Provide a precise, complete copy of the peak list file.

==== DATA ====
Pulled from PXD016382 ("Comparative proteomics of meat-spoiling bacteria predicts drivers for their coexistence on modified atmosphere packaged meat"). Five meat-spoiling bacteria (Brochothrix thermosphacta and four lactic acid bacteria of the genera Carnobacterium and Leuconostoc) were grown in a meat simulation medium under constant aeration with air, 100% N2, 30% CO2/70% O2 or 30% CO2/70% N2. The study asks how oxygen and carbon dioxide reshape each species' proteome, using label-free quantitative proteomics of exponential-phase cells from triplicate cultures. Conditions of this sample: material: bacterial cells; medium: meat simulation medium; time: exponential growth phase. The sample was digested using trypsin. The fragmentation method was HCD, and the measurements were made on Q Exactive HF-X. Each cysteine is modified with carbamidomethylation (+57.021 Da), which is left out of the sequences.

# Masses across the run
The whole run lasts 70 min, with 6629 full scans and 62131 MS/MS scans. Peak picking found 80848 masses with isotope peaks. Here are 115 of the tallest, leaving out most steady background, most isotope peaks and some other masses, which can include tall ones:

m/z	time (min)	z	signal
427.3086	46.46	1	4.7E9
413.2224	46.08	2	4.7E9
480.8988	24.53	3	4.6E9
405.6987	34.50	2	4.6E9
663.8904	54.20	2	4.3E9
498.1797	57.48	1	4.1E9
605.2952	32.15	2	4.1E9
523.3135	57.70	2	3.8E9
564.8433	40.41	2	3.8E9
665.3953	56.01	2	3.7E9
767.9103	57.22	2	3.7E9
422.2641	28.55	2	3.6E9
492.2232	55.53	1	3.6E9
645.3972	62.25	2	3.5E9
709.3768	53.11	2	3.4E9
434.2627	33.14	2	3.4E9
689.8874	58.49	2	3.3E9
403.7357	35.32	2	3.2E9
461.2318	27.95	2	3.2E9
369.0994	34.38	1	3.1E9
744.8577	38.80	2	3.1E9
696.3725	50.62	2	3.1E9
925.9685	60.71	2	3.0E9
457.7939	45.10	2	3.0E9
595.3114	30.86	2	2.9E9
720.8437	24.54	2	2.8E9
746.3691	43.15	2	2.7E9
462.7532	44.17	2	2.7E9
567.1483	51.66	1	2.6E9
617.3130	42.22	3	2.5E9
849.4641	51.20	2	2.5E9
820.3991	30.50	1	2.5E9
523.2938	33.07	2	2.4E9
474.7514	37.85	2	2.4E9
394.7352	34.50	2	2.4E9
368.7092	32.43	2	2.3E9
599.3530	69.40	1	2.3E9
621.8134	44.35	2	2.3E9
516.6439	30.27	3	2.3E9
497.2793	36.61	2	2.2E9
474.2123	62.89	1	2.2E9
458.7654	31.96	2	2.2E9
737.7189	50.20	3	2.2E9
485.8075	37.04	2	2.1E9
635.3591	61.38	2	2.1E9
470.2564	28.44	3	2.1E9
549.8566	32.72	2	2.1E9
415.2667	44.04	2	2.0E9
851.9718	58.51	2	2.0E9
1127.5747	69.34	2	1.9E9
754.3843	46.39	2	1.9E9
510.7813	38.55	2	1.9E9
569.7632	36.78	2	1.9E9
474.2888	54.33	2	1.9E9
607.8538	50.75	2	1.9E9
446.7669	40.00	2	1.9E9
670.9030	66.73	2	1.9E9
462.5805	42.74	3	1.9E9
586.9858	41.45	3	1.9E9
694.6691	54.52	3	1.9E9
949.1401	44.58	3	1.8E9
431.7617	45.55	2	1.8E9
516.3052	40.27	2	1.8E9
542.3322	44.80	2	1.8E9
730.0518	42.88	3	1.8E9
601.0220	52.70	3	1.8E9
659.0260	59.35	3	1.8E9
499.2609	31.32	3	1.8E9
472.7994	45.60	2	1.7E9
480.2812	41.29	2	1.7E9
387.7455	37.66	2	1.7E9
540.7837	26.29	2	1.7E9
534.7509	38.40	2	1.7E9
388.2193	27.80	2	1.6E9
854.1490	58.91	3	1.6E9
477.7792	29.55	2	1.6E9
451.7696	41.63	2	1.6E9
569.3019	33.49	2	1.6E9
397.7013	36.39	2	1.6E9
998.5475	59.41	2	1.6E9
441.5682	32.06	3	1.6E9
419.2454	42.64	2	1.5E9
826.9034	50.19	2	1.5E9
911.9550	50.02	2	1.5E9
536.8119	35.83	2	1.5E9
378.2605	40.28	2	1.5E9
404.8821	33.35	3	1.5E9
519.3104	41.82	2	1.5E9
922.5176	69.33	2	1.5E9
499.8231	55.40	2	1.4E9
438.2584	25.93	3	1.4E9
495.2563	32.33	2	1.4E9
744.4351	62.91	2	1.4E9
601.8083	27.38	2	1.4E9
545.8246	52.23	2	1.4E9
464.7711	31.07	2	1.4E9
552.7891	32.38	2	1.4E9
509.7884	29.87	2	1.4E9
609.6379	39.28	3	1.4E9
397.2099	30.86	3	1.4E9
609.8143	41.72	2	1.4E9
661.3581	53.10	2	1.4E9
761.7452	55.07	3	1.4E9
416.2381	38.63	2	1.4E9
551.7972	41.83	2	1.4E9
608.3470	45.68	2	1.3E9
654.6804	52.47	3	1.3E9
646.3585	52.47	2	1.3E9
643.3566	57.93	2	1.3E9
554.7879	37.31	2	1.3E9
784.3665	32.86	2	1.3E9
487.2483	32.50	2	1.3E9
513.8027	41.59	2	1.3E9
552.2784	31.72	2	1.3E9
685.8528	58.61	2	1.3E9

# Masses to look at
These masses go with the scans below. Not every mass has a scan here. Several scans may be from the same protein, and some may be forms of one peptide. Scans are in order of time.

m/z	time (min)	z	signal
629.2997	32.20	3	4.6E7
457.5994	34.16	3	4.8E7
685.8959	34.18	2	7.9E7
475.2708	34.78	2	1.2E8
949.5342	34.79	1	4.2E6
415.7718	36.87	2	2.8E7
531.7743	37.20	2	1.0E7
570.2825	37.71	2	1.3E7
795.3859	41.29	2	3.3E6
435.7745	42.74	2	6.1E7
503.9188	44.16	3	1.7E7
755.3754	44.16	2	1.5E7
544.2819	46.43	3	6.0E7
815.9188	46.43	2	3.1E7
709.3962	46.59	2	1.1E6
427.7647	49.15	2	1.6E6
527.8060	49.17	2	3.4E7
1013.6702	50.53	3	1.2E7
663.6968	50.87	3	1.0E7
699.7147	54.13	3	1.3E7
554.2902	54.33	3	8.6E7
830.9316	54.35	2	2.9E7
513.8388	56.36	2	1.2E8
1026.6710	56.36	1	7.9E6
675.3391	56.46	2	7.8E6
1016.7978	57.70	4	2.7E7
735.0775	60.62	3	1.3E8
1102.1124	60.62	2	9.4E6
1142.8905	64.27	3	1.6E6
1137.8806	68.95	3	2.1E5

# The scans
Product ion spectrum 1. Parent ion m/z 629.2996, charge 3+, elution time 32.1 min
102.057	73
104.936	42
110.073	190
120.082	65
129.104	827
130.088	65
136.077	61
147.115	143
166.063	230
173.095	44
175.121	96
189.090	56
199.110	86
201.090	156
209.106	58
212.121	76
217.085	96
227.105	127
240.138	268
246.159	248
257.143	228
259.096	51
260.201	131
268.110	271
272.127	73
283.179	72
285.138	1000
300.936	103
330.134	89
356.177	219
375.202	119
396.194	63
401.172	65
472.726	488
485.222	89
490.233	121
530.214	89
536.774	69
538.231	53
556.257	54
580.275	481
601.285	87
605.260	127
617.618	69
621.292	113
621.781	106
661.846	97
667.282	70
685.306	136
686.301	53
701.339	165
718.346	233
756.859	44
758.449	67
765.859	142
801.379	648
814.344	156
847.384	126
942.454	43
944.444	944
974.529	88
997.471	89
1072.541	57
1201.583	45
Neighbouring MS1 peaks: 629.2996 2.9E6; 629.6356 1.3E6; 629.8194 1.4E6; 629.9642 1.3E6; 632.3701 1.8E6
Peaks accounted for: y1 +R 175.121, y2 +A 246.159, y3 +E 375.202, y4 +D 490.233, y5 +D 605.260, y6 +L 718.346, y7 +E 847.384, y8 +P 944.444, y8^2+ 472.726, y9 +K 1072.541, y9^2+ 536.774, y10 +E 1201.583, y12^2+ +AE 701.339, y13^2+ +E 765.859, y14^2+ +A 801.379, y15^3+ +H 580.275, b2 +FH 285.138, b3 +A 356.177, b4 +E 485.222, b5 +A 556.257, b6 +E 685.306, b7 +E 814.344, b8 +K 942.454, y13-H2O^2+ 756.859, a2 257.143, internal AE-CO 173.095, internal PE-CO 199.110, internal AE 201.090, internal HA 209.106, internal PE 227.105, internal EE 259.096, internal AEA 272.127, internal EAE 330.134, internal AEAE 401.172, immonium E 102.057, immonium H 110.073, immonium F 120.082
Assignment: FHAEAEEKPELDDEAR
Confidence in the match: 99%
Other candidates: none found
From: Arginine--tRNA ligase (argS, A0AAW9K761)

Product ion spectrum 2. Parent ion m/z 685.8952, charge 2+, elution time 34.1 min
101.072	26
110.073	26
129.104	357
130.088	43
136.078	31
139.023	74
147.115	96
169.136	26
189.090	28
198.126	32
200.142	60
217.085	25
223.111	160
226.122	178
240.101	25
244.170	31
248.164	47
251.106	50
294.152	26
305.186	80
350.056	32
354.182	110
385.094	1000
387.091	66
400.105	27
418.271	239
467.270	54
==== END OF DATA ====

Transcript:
Pulled from PXD016382 ("Comparative proteomics of meat-spoiling bacteria predicts drivers for their coexistence on modified atmosphere packaged meat"). Five meat-spoiling bacteria (Brochothrix thermosphacta and four lactic acid bacteria of the genera Carnobacterium and Leuconostoc) were grown in a meat simulation medium under constant aeration with air, 100% N2, 30% CO2/70% O2 or 30% CO2/70% N2. The study asks how oxygen and carbon dioxide reshape each species' proteome, using label-free quantitative proteomics of exponential-phase cells from triplicate cultures. Conditions of this sample: material: bacterial cells; medium: meat simulation medium; time: exponential growth phase. The sample was digested using trypsin. The fragmentation method was HCD, and the measurements were made on Q Exactive HF-X. Each cysteine is modified with carbamidomethylation (+57.021 Da), which is left out of the sequences.

# Masses across the run
The whole run lasts 70 min, with 6629 full scans and 62131 MS/MS scans. Peak picking found 80848 masses with isotope peaks. Here are 115 of the tallest, leaving out most steady background, most isotope peaks and some other masses, which can include tall ones:

m/z	time (min)	z	signal
427.3086	46.46	1	4.7E9
413.2224	46.08	2	4.7E9
480.8988	24.53	3	4.6E9
405.6987	34.50	2	4.6E9
663.8904	54.20	2	4.3E9
498.1797	57.48	1	4.1E9
605.2952	32.15	2	4.1E9
523.3135	57.70	2	3.8E9
564.8433	40.41	2	3.8E9
665.3953	56.01	2	3.7E9
767.9103	57.22	2	3.7E9
422.2641	28.55	2	3.6E9
492.2232	55.53	1	3.6E9
645.3972	62.25	2	3.5E9
709.3768	53.11	2	3.4E9
434.2627	33.14	2	3.4E9
689.8874	58.49	2	3.3E9
403.7357	35.32	2	3.2E9
461.2318	27.95	2	3.2E9
369.0994	34.38	1	3.1E9
744.8577	38.80	2	3.1E9
696.3725	50.62	2	3.1E9
925.9685	60.71	2	3.0E9
457.7939	45.10	2	3.0E9
595.3114	30.86	2	2.9E9
720.8437	24.54	2	2.8E9
746.3691	43.15	2	2.7E9
462.7532	44.17	2	2.7E9
567.1483	51.66	1	2.6E9
617.3130	42.22	3	2.5E9
849.4641	51.20	2	2.5E9
820.3991	30.50	1	2.5E9
523.2938	33.07	2	2.4E9
474.7514	37.85	2	2.4E9
394.7352	34.50	2	2.4E9
368.7092	32.43	2	2.3E9
599.3530	69.40	1	2.3E9
621.8134	44.35	2	2.3E9
516.6439	30.27	3	2.3E9
497.2793	36.61	2	2.2E9
474.2123	62.89	1	2.2E9
458.7654	31.96	2	2.2E9
737.7189	50.20	3	2.2E9
485.8075	37.04	2	2.1E9
635.3591	61.38	2	2.1E9
470.2564	28.44	3	2.1E9
549.8566	32.72	2	2.1E9
415.2667	44.04	2	2.0E9
851.9718	58.51	2	2.0E9
1127.5747	69.34	2	1.9E9
754.3843	46.39	2	1.9E9
510.7813	38.55	2	1.9E9
569.7632	36.78	2	1.9E9
474.2888	54.33	2	1.9E9
607.8538	50.75	2	1.9E9
446.7669	40.00	2	1.9E9
670.9030	66.73	2	1.9E9
462.5805	42.74	3	1.9E9
586.9858	41.45	3	1.9E9
694.6691	54.52	3	1.9E9
949.1401	44.58	3	1.8E9
431.7617	45.55	2	1.8E9
516.3052	40.27	2	1.8E9
542.3322	44.80	2	1.8E9
730.0518	42.88	3	1.8E9
601.0220	52.70	3	1.8E9
659.0260	59.35	3	1.8E9
499.2609	31.32	3	1.8E9
472.7994	45.60	2	1.7E9
480.2812	41.29	2	1.7E9
387.7455	37.66	2	1.7E9
540.7837	26.29	2	1.7E9
534.7509	38.40	2	1.7E9
388.2193	27.80	2	1.6E9
854.1490	58.91	3	1.6E9
477.7792	29.55	2	1.6E9
451.7696	41.63	2	1.6E9
569.3019	33.49	2	1.6E9
397.7013	36.39	2	1.6E9
998.5475	59.41	2	1.6E9
441.5682	32.06	3	1.6E9
419.2454	42.64	2	1.5E9
826.9034	50.19	2	1.5E9
911.9550	50.02	2	1.5E9
536.8119	35.83	2	1.5E9
378.2605	40.28	2	1.5E9
404.8821	33.35	3	1.5E9
519.3104	41.82	2	1.5E9
922.5176	69.33	2	1.5E9
499.8231	55.40	2	1.4E9
438.2584	25.93	3	1.4E9
495.2563	32.33	2	1.4E9
744.4351	62.91	2	1.4E9
601.8083	27.38	2	1.4E9
545.8246	52.23	2	1.4E9
464.7711	31.07	2	1.4E9
552.7891	32.38	2	1.4E9
509.7884	29.87	2	1.4E9
609.6379	39.28	3	1.4E9
397.2099	30.86	3	1.4E9
609.8143	41.72	2	1.4E9
661.3581	53.10	2	1.4E9
761.7452	55.07	3	1.4E9
416.2381	38.63	2	1.4E9
551.7972	41.83	2	1.4E9
608.3470	45.68	2	1.3E9
654.6804	52.47	3	1.3E9
646.3585	52.47	2	1.3E9
643.3566	57.93	2	1.3E9
554.7879	37.31	2	1.3E9
784.3665	32.86	2	1.3E9
487.2483	32.50	2	1.3E9
513.8027	41.59	2	1.3E9
552.2784	31.72	2	1.3E9
685.8528	58.61	2	1.3E9

# Masses to look at
These masses go with the scans below. Not every mass has a scan here. Several scans may be from the same protein, and some may be forms of one peptide. Scans are in order of time.

m/z	time (min)	z	signal
629.2997	32.20	3	4.6E7
457.5994	34.16	3	4.8E7
685.8959	34.18	2	7.9E7
475.2708	34.78	2	1.2E8
949.5342	34.79	1	4.2E6
415.7718	36.87	2	2.8E7
531.7743	37.20	2	1.0E7
570.2825	37.71	2	1.3E7
795.3859	41.29	2	3.3E6
435.7745	42.74	2	6.1E7
503.9188	44.16	3	1.7E7
755.3754	44.16	2	1.5E7
544.2819	46.43	3	6.0E7
815.9188	46.43	2	3.1E7
709.3962	46.59	2	1.1E6
427.7647	49.15	2	1.6E6
527.8060	49.17	2	3.4E7
1013.6702	50.53	3	1.2E7
663.6968	50.87	3	1.0E7
699.7147	54.13	3	1.3E7
554.2902	54.33	3	8.6E7
830.9316	54.35	2	2.9E7
513.8388	56.36	2	1.2E8
1026.6710	56.36	1	7.9E6
675.3391	56.46	2	7.8E6
1016.7978	57.70	4	2.7E7
735.0775	60.62	3	1.3E8
1102.1124	60.62	2	9.4E6
1142.8905	64.27	3	1.6E6
1137.8806	68.95	3	2.1E5

# The scans
Product ion spectrum 1. Parent ion m/z 629.2996, charge 3+, elution time 32.1 min
102.057	73
104.936	42
110.073	190
120.082	65
129.104	827
130.088	65
136.077	61
147.115	143
166.063	230
173.095	44
175.121	96
189.090	56
199.110	86
201.090	156
209.106	58
212.121	76
217.085	96
227.105	127
240.138	268
246.159	248
257.143	228
259.096	51
260.201	131
268.110	271
272.127	73
283.179	72
285.138	1000
300.936	103
330.134	89
356.177	219
375.202	119
396.194	63
401.172	65
472.726	488
485.222	89
490.233	121
530.214	89
536.774	69
538.231	53
556.257	54
580.275	481
601.285	87
605.260	127
617.618	69
621.292	113
621.781	106
661.846	97
667.282	70
685.306	136
686.301	53
701.339	165
718.346	233
756.859	44
758.449	67
765.859	142
801.379	648
814.344	156
847.384	126
942.454	43
944.444	944
974.529	88
997.471	89
1072.541	57
1201.583	45
Neighbouring MS1 peaks: 629.2996 2.9E6; 629.6356 1.3E6; 629.8194 1.4E6; 629.9642 1.3E6; 632.3701 1.8E6
Peaks accounted for: y1 +R 175.121, y2 +A 246.159, y3 +E 375.202, y4 +D 490.233, y5 +D 605.260, y6 +L 718.346, y7 +E 847.384, y8 +P 944.444, y8^2+ 472.726, y9 +K 1072.541, y9^2+ 536.774, y10 +E 1201.583, y12^2+ +AE 701.339, y13^2+ +E 765.859, y14^2+ +A 801.379, y15^3+ +H 580.275, b2 +FH 285.138, b3 +A 356.177, b4 +E 485.222, b5 +A 556.257, b6 +E 685.306, b7 +E 814.344, b8 +K 942.454, y13-H2O^2+ 756.859, a2 257.143, internal AE-CO 173.095, internal PE-CO 199.110, internal AE 201.090, internal HA 209.106, internal PE 227.105, internal EE 259.096, internal AEA 272.127, internal EAE 330.134, internal AEAE 401.172, immonium E 102.057, immonium H 110.073, immonium F 120.082
Assignment: FHAEAEEKPELDDEAR
Confidence in the match: 99%
Other candidates: none found
From: Arginine--tRNA ligase (argS, A0AAW9K761)

Product ion spectrum 2. Parent ion m/z 685.8952, charge 2+, elution time 34.1 min
101.072	26
110.073	26
129.104	357
130.088	43
136.078	31
139.023	74
147.115	96
169.136	26
189.090	28
198.126	32
200.142	60
217.085	25
223.111	160
226.122	178
240.101	25
244.170	31
248.164	47
251.106	50
294.152	26
305.186	80
350.056	32
354.182	110
385.094	1000
387.091	66
400.105	27
418.271	239
467.270	54